• Service: Tax, Global Indirect Tax, International Tax
  • Type: Regulatory update
  • Date: 5/5/2014

Australia - Shipping reform proposals, R&D claims, free trade agreements 

May 5:  The KPMG member firm in Australia prepared reports on the following developments (read the April and May 2014 reports by clicking on the hyperlinks provided below):
  • Australian shipping reform - The government recently released Options Paper on Review of Coastal Trading [PDF 6.4 MB] on the current operation of the Australian shipping industry. Any changes to the Coastal Trading Act—including flagging and licensing—may have implications for the application of other Commonwealth law relating to the regulation of ships in Australia, including workplace relations, customs, immigration and taxation matters. Submissions are due by 31 May 2014.

    Read a May 2014 report.

  • Cautionary tale for R&D tax claimants - The Administrative Appeals Tribunal (AAT) recently affirmed the Commissioner’s decision to disallow a large portion of a taxpayer’s research and development (R&D) claim under the R&D tax concession. In 2007, a taxpayer claimed a refundable R&D tax offset of approximately $370,000 for expenditure on an R&D project under the R&D Tax Concession. Upon review, the Commissioner reduced this to just under $25,000 and imposed a penalty for recklessness in an amount exceeding $172,000. The disputed expenditure included mould-making costs, prototype costs, travel, and legal and consultancy fees among others, and the primary issue considered by the AAT was whether the costs were “directly in respect of” eligible R&D activities.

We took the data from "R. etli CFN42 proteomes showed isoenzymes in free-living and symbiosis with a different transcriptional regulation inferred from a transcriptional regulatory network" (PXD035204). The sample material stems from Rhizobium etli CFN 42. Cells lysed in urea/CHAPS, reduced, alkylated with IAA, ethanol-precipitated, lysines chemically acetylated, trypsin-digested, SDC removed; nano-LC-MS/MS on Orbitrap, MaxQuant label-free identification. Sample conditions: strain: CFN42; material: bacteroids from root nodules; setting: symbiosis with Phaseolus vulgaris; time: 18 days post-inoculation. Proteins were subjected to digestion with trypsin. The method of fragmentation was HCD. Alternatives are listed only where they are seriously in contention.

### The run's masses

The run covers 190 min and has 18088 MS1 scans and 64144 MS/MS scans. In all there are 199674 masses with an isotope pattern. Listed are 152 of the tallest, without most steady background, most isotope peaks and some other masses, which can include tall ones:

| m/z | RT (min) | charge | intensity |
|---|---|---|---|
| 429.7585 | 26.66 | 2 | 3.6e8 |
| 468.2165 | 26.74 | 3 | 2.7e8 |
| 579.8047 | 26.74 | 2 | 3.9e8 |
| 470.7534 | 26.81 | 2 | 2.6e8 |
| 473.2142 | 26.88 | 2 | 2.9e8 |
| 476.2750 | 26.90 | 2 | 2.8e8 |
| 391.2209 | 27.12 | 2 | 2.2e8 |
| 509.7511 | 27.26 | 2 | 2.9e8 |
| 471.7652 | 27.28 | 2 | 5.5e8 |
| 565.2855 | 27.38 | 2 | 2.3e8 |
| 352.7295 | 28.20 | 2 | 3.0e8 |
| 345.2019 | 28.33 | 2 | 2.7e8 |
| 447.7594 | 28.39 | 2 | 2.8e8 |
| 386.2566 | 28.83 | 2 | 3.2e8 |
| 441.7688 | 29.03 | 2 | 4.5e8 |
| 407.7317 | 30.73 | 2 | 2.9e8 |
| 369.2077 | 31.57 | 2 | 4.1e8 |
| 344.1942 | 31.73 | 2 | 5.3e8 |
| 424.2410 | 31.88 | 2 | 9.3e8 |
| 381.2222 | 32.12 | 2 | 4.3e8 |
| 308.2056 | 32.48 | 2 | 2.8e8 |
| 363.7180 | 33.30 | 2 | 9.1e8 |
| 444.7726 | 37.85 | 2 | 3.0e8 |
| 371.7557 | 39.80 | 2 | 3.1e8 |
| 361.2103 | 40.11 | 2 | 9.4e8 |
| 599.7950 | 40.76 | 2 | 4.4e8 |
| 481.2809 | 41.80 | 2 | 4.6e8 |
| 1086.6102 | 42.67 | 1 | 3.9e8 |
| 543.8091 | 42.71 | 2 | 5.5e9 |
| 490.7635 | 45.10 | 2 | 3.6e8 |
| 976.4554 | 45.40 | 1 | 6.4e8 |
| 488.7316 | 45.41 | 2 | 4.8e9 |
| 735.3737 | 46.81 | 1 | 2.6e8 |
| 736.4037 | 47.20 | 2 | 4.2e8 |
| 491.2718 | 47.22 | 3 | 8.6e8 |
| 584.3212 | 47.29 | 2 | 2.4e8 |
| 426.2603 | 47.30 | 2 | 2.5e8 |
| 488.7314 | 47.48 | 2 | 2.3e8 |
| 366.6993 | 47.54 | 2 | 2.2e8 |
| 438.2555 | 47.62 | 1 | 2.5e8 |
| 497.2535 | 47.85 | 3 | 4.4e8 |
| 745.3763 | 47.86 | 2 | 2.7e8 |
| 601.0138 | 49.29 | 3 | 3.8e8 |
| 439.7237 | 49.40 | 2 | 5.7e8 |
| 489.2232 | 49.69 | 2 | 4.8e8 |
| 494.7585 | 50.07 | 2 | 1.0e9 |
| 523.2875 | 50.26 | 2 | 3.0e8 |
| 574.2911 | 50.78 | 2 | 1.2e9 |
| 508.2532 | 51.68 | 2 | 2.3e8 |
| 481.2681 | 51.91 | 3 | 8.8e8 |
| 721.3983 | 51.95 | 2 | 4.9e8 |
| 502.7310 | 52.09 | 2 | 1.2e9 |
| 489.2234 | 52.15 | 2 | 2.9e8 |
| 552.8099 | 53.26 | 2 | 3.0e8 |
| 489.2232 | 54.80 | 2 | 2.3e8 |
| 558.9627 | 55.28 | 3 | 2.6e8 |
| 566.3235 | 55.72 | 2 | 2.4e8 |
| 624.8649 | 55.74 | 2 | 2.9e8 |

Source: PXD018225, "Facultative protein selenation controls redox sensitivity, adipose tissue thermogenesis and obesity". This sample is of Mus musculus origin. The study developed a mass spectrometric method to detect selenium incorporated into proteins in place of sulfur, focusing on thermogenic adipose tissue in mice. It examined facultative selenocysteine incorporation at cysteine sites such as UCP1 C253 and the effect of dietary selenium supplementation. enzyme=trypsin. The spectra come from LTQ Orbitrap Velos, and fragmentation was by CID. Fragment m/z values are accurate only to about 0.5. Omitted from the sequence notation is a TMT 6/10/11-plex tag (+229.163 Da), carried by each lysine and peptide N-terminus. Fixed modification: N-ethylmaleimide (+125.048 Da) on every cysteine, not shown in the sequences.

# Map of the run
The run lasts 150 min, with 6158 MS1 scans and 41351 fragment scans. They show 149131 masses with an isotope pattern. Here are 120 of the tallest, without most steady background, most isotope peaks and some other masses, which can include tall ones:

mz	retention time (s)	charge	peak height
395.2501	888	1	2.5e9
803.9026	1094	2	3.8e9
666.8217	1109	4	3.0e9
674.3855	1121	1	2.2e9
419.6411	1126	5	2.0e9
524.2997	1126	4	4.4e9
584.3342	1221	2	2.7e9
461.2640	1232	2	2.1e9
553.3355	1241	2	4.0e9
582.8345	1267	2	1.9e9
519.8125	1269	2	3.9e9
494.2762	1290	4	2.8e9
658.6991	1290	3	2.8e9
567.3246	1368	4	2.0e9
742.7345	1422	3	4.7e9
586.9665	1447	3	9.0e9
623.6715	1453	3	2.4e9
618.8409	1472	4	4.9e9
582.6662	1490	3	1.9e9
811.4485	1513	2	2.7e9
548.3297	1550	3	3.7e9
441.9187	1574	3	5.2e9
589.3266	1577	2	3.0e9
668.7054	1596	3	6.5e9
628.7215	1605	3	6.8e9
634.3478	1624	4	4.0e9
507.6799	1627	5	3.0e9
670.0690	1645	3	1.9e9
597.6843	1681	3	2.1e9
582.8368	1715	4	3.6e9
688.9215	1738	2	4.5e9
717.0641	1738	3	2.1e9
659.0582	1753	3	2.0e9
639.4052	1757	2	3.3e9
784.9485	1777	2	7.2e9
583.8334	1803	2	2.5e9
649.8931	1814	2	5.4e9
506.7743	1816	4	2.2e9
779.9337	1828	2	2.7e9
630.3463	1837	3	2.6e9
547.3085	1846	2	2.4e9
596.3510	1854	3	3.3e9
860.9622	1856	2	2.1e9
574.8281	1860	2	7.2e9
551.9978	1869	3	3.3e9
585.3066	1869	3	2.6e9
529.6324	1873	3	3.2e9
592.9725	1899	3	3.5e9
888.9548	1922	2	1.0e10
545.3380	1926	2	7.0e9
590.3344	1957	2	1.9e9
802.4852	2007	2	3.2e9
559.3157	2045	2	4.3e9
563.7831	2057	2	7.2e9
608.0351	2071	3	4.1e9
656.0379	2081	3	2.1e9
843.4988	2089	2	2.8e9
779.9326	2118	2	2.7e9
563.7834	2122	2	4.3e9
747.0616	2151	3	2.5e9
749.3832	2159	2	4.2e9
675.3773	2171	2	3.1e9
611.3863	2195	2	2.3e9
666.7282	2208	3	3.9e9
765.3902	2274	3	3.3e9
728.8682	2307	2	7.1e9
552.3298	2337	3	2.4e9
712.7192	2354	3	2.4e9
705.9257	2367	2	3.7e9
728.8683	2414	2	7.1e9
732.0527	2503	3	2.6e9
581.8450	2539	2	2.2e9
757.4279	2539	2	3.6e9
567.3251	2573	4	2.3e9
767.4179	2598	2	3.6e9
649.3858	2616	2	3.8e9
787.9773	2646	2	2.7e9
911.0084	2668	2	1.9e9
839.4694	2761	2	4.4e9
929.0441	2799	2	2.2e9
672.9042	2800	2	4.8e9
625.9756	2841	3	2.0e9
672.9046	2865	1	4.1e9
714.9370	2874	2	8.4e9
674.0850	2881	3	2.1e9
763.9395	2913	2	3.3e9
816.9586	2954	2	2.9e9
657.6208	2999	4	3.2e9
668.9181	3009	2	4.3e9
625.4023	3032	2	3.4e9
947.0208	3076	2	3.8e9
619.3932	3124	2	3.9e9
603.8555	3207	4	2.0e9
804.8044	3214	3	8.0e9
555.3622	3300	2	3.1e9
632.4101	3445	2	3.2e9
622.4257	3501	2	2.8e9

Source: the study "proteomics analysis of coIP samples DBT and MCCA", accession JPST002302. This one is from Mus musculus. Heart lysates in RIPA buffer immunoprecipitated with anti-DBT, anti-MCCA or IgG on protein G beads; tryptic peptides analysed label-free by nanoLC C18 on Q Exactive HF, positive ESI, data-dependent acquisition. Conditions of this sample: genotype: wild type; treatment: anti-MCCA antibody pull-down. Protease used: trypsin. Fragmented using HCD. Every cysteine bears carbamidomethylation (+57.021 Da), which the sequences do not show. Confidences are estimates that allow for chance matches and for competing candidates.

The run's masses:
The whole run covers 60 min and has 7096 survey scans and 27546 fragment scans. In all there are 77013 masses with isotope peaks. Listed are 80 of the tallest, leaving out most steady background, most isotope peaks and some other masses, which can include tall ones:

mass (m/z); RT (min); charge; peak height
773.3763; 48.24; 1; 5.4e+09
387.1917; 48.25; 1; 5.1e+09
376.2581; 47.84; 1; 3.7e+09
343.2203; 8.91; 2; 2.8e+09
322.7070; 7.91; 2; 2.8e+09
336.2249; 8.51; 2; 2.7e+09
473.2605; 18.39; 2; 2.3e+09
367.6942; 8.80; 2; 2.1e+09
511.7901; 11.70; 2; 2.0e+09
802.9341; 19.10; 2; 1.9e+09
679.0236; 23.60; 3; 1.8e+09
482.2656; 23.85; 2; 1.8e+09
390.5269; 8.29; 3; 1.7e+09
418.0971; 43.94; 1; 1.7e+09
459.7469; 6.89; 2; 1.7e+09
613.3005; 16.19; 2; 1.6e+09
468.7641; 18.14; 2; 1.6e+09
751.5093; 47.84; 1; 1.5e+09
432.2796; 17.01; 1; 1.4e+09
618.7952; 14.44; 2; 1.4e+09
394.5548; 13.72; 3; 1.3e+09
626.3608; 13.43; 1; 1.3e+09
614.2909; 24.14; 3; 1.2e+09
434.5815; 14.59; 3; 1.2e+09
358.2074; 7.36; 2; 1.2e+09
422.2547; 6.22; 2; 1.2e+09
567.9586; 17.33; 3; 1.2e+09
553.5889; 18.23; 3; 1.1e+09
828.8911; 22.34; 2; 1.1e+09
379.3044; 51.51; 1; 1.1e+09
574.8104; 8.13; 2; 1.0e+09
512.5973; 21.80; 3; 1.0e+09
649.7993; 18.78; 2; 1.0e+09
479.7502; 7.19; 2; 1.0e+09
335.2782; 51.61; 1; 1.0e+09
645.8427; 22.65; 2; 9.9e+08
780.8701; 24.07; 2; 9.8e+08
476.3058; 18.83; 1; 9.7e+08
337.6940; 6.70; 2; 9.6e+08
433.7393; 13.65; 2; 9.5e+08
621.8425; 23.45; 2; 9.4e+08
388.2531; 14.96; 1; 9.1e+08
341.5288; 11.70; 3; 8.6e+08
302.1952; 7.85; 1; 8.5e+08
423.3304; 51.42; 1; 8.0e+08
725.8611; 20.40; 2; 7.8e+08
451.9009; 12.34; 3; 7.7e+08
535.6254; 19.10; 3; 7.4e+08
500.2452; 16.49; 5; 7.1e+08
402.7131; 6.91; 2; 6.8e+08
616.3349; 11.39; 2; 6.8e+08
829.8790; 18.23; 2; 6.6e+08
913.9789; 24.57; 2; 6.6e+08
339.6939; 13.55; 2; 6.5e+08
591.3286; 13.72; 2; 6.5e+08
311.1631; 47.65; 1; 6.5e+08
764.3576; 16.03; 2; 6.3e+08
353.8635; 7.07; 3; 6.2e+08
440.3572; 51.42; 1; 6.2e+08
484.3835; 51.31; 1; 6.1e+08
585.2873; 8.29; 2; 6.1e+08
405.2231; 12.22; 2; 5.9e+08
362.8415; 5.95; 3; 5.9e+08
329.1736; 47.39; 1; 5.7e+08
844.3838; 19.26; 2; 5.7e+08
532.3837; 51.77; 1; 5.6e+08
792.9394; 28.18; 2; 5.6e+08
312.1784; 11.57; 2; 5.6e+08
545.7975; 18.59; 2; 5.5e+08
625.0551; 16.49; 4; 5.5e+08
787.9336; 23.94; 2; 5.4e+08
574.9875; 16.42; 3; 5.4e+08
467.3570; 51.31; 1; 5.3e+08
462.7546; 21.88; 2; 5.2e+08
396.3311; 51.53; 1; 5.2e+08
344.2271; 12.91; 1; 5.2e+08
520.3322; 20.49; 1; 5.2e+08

Read a May 2014 report.

  • Free trade agreements - Australia’s free trade agreement agenda is continuing at a rapid pace. Recently signed agreements with Korea and Japan highlight the government’s commitment to bringing Australia’s free trade negotiations to close and implementation phases. What does a free trade agreement actually mean for Australian importers and exporters? Australia’s general customs duty rate is 5%—other countries, particularly in Asia, have much higher customs duty rates. A free trade agreement reduces these duty rates, often to zero. However, just because there are imports from or exports to countries with which there is a free trade agreement does not automatically mean entitlement to the customs duty benefit. Each of Australia’s free trade agreements has a complex suite of “rules of origin” that are required to be met prior to being able to gain the customs duty benefit.

    Read an April 2014 report.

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